NORWALK, Conn. – Both mayoral candidates mentioned bringing in new businesses as one of Norwalk’s most pressing issues but differed on what kind of developments the city needs in their final debate before Election Day.
Republican Mayor Richard Moccia and Democratic former Police Chief Harry Rilling participated in the debate moderated by the League of Women Voters on Tuesday evening. Many questions focused on Norwalk’s economic direction.
Moccia stood on his record as mayor, mentioning the large-scale developments that have come in during his tenure. He also announced that “a major computer company” planned to open a repair center in Norwalk, and an architectural firm had plans to move its headquarters to the city.
“On a day-in, day-out basis we have outreach. We get out there,” Moccia said. “Our grand list…has done far better than other cities, because we have that outreach.”
But Rilling argued that Moccia’s administration was not doing enough to help small businesses get off the ground in Norwalk. He said “some projects have stalled” and other areas have not seen many new developments.
“Anyone can drive down Wall Street, or drive down West Avenue, and see what’s not happening there,” Rilling said.
He also claimed that the Grand List dropped from $12.8 billion to $12.5 billion over the last year. Moccia pointed out that the drop was not the $300 million that Rilling mentioned but was only $3 million, which lines up with the budget documents used by the Board of Estimate and Taxation to set the mill rate.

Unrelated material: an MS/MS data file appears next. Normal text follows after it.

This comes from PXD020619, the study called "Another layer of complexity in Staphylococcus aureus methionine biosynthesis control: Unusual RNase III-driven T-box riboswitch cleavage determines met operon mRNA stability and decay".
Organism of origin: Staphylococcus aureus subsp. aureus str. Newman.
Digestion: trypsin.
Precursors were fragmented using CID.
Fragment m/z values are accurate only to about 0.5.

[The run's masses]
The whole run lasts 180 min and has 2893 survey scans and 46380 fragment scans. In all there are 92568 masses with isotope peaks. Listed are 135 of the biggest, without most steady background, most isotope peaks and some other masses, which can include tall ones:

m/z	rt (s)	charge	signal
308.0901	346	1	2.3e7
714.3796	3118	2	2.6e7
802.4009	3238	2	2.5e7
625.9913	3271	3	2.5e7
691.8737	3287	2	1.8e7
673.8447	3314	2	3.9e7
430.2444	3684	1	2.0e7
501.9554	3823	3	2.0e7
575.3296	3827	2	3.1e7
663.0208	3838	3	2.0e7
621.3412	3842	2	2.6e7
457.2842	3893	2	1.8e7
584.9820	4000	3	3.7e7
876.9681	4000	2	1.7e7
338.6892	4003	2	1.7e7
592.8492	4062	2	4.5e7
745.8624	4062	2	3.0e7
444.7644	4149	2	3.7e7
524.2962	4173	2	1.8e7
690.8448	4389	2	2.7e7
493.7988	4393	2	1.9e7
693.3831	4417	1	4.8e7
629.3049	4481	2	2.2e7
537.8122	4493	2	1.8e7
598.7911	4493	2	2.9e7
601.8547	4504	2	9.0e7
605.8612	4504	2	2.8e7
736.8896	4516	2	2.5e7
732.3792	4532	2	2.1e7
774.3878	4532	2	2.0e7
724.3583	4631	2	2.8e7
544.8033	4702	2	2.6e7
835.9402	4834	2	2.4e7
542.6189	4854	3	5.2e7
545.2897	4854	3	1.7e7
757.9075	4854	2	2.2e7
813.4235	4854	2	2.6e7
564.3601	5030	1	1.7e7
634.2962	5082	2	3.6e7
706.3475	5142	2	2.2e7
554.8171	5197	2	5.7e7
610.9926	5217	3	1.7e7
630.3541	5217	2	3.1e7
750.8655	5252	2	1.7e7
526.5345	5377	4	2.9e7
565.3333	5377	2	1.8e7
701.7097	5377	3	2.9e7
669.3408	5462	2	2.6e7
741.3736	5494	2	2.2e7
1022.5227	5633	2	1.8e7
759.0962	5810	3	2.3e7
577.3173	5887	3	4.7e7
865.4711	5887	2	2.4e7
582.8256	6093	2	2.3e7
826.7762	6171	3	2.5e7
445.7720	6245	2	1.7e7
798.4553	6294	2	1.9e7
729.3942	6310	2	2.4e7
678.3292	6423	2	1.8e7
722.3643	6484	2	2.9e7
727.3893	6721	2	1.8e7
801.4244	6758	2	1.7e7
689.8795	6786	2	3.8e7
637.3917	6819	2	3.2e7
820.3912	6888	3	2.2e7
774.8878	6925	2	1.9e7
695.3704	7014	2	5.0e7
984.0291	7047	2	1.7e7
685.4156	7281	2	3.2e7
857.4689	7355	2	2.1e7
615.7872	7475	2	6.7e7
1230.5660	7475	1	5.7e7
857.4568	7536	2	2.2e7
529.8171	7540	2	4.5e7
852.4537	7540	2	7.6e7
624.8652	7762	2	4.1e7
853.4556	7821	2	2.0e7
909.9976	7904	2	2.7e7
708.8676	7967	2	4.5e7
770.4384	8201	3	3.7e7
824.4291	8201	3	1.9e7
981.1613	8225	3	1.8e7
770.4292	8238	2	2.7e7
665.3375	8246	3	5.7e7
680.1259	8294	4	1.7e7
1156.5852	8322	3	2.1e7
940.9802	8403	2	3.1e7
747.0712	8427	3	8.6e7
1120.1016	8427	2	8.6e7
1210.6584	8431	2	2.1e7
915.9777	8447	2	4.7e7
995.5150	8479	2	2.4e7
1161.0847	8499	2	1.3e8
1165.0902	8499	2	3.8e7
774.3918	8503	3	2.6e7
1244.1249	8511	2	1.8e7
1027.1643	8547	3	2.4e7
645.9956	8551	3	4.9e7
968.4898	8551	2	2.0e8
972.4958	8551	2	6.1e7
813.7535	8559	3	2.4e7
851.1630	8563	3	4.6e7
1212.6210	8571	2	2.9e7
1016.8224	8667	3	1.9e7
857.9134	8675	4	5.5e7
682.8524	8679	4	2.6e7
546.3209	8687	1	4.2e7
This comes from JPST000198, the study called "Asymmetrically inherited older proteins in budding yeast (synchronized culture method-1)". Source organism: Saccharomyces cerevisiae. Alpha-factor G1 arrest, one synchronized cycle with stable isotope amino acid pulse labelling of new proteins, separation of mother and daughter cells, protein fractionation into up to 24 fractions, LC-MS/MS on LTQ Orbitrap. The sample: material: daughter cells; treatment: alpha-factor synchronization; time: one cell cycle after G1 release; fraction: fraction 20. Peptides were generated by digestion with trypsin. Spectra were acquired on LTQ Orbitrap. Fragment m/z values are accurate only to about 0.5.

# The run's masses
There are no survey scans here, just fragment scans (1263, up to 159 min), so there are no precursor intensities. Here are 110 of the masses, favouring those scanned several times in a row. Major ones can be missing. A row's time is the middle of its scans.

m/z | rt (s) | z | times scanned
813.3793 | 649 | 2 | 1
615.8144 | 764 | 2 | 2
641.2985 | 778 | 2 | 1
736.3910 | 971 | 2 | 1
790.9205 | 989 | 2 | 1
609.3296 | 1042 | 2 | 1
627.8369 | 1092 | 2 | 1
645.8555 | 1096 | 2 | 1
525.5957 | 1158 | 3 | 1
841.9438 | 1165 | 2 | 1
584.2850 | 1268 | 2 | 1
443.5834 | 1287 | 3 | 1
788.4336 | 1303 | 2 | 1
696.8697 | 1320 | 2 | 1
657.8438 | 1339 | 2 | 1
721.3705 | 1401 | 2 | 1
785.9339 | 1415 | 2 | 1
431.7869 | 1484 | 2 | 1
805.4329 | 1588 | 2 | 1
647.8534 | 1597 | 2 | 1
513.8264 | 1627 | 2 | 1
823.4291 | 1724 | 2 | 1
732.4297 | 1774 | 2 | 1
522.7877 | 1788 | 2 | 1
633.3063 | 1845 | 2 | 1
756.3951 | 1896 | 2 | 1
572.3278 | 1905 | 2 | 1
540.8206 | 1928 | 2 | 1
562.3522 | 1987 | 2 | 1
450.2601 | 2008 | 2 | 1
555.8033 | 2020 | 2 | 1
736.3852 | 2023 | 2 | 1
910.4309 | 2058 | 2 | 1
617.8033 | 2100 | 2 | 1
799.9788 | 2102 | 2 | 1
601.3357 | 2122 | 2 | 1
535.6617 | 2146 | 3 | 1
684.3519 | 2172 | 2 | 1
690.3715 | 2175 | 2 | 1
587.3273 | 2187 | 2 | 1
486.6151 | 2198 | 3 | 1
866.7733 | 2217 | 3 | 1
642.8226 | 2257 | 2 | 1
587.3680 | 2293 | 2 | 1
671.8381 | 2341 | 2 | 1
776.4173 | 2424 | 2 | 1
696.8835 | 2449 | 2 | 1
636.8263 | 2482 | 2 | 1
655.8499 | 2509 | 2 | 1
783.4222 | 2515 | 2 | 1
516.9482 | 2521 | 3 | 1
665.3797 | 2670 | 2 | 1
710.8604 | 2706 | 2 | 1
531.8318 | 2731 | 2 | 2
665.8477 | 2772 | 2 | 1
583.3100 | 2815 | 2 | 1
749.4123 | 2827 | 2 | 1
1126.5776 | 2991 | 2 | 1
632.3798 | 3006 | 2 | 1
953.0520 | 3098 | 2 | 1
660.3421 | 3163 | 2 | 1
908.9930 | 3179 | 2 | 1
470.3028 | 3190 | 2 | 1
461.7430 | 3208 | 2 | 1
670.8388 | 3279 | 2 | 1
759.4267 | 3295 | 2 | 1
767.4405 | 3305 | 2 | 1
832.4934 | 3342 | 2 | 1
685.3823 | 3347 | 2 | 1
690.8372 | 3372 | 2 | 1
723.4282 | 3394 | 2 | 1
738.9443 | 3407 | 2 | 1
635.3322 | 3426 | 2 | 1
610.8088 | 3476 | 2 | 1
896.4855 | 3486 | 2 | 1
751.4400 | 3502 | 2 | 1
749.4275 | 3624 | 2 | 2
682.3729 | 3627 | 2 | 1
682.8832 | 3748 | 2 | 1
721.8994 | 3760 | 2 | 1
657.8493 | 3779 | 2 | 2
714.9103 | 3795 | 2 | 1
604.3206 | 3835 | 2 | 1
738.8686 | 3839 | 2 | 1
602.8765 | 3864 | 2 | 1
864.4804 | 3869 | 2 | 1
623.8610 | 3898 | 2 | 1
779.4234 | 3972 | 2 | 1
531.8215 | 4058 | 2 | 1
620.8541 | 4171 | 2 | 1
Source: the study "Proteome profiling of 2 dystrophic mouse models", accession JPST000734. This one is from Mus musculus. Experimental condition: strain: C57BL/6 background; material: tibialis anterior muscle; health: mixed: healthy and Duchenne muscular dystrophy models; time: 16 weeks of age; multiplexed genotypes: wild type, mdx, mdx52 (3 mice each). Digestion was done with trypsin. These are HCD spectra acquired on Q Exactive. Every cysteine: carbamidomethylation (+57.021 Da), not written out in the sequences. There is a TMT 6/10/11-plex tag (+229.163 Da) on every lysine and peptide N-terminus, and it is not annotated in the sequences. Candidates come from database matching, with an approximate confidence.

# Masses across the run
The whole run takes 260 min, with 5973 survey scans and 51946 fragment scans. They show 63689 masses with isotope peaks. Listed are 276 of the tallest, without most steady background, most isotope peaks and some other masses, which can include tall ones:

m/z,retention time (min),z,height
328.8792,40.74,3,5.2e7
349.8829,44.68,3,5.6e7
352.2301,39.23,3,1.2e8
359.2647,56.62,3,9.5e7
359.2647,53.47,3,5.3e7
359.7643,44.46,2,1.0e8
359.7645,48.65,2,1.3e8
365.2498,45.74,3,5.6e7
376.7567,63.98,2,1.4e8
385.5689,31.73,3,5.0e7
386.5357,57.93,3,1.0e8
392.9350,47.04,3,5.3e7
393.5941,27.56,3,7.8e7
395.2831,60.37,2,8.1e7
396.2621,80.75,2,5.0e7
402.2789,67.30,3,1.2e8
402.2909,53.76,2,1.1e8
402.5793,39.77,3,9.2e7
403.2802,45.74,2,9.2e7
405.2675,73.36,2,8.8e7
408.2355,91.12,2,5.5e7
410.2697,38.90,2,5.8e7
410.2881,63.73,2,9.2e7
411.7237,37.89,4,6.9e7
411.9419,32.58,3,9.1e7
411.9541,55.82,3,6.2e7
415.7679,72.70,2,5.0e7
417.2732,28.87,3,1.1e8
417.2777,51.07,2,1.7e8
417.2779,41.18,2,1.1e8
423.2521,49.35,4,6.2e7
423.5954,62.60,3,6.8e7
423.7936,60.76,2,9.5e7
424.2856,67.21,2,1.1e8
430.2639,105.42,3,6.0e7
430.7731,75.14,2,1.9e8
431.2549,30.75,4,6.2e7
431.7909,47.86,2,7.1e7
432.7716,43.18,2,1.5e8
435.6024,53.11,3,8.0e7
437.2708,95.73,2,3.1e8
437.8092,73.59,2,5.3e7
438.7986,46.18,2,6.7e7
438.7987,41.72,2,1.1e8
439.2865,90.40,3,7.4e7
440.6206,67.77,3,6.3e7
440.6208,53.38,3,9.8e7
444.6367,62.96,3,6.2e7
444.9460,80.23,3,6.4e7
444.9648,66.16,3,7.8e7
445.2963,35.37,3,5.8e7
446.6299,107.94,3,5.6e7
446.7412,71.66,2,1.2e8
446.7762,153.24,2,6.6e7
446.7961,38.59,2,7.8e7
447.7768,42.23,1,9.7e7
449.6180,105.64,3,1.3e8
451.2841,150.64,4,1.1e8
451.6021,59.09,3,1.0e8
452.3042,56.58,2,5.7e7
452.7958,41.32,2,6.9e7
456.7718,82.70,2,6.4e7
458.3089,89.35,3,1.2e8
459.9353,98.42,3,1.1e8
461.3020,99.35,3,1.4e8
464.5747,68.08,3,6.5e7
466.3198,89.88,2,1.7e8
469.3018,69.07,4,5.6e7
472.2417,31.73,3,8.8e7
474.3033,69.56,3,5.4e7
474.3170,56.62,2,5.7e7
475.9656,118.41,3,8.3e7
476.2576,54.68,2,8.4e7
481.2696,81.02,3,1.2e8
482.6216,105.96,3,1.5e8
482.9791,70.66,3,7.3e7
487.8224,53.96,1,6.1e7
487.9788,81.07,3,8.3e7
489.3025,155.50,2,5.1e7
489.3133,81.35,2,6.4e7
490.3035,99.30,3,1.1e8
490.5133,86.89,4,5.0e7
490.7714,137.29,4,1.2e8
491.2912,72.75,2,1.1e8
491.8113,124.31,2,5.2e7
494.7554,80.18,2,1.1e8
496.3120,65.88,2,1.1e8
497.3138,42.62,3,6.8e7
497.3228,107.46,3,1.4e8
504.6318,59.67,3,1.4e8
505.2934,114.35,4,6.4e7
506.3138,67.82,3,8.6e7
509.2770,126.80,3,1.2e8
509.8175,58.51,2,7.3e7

Moccia also noted that Norwalk’s decrease was also less than those of Stamford and Danbury measuring year-to-year, and that the decrease stemmed mostly from property assessments that were lowered after court appeals.
Rilling was also critical of the types of new developments in Norwalk, saying the city had become a “dumping ground for big-box stores” such as the BJ’s store that recently withdrew its application to build on Main Avenue. He said these types of developments bring added traffic and only “part-time, low-income jobs.”
“We need to build mixed-use developments,” Rilling said. “Proper, smart urban development which will bring authenticity, affordability, diversity and walkability.”
Moccia defended “big-box” developments, such as the Lowe’s Store that got approval earlier this year and the two Wal-Mart stores that “pay $2.3 million in taxes to the city.” He said those businesses also help draw people to Norwalk as a destination.
“The amount of business that’s coming in is good for Norwalk,” Moccia said. “They provide jobs to people here in Norwalk. And if they come to Norwalk to shop here, they might eat at our restaurants and shop at other businesses.”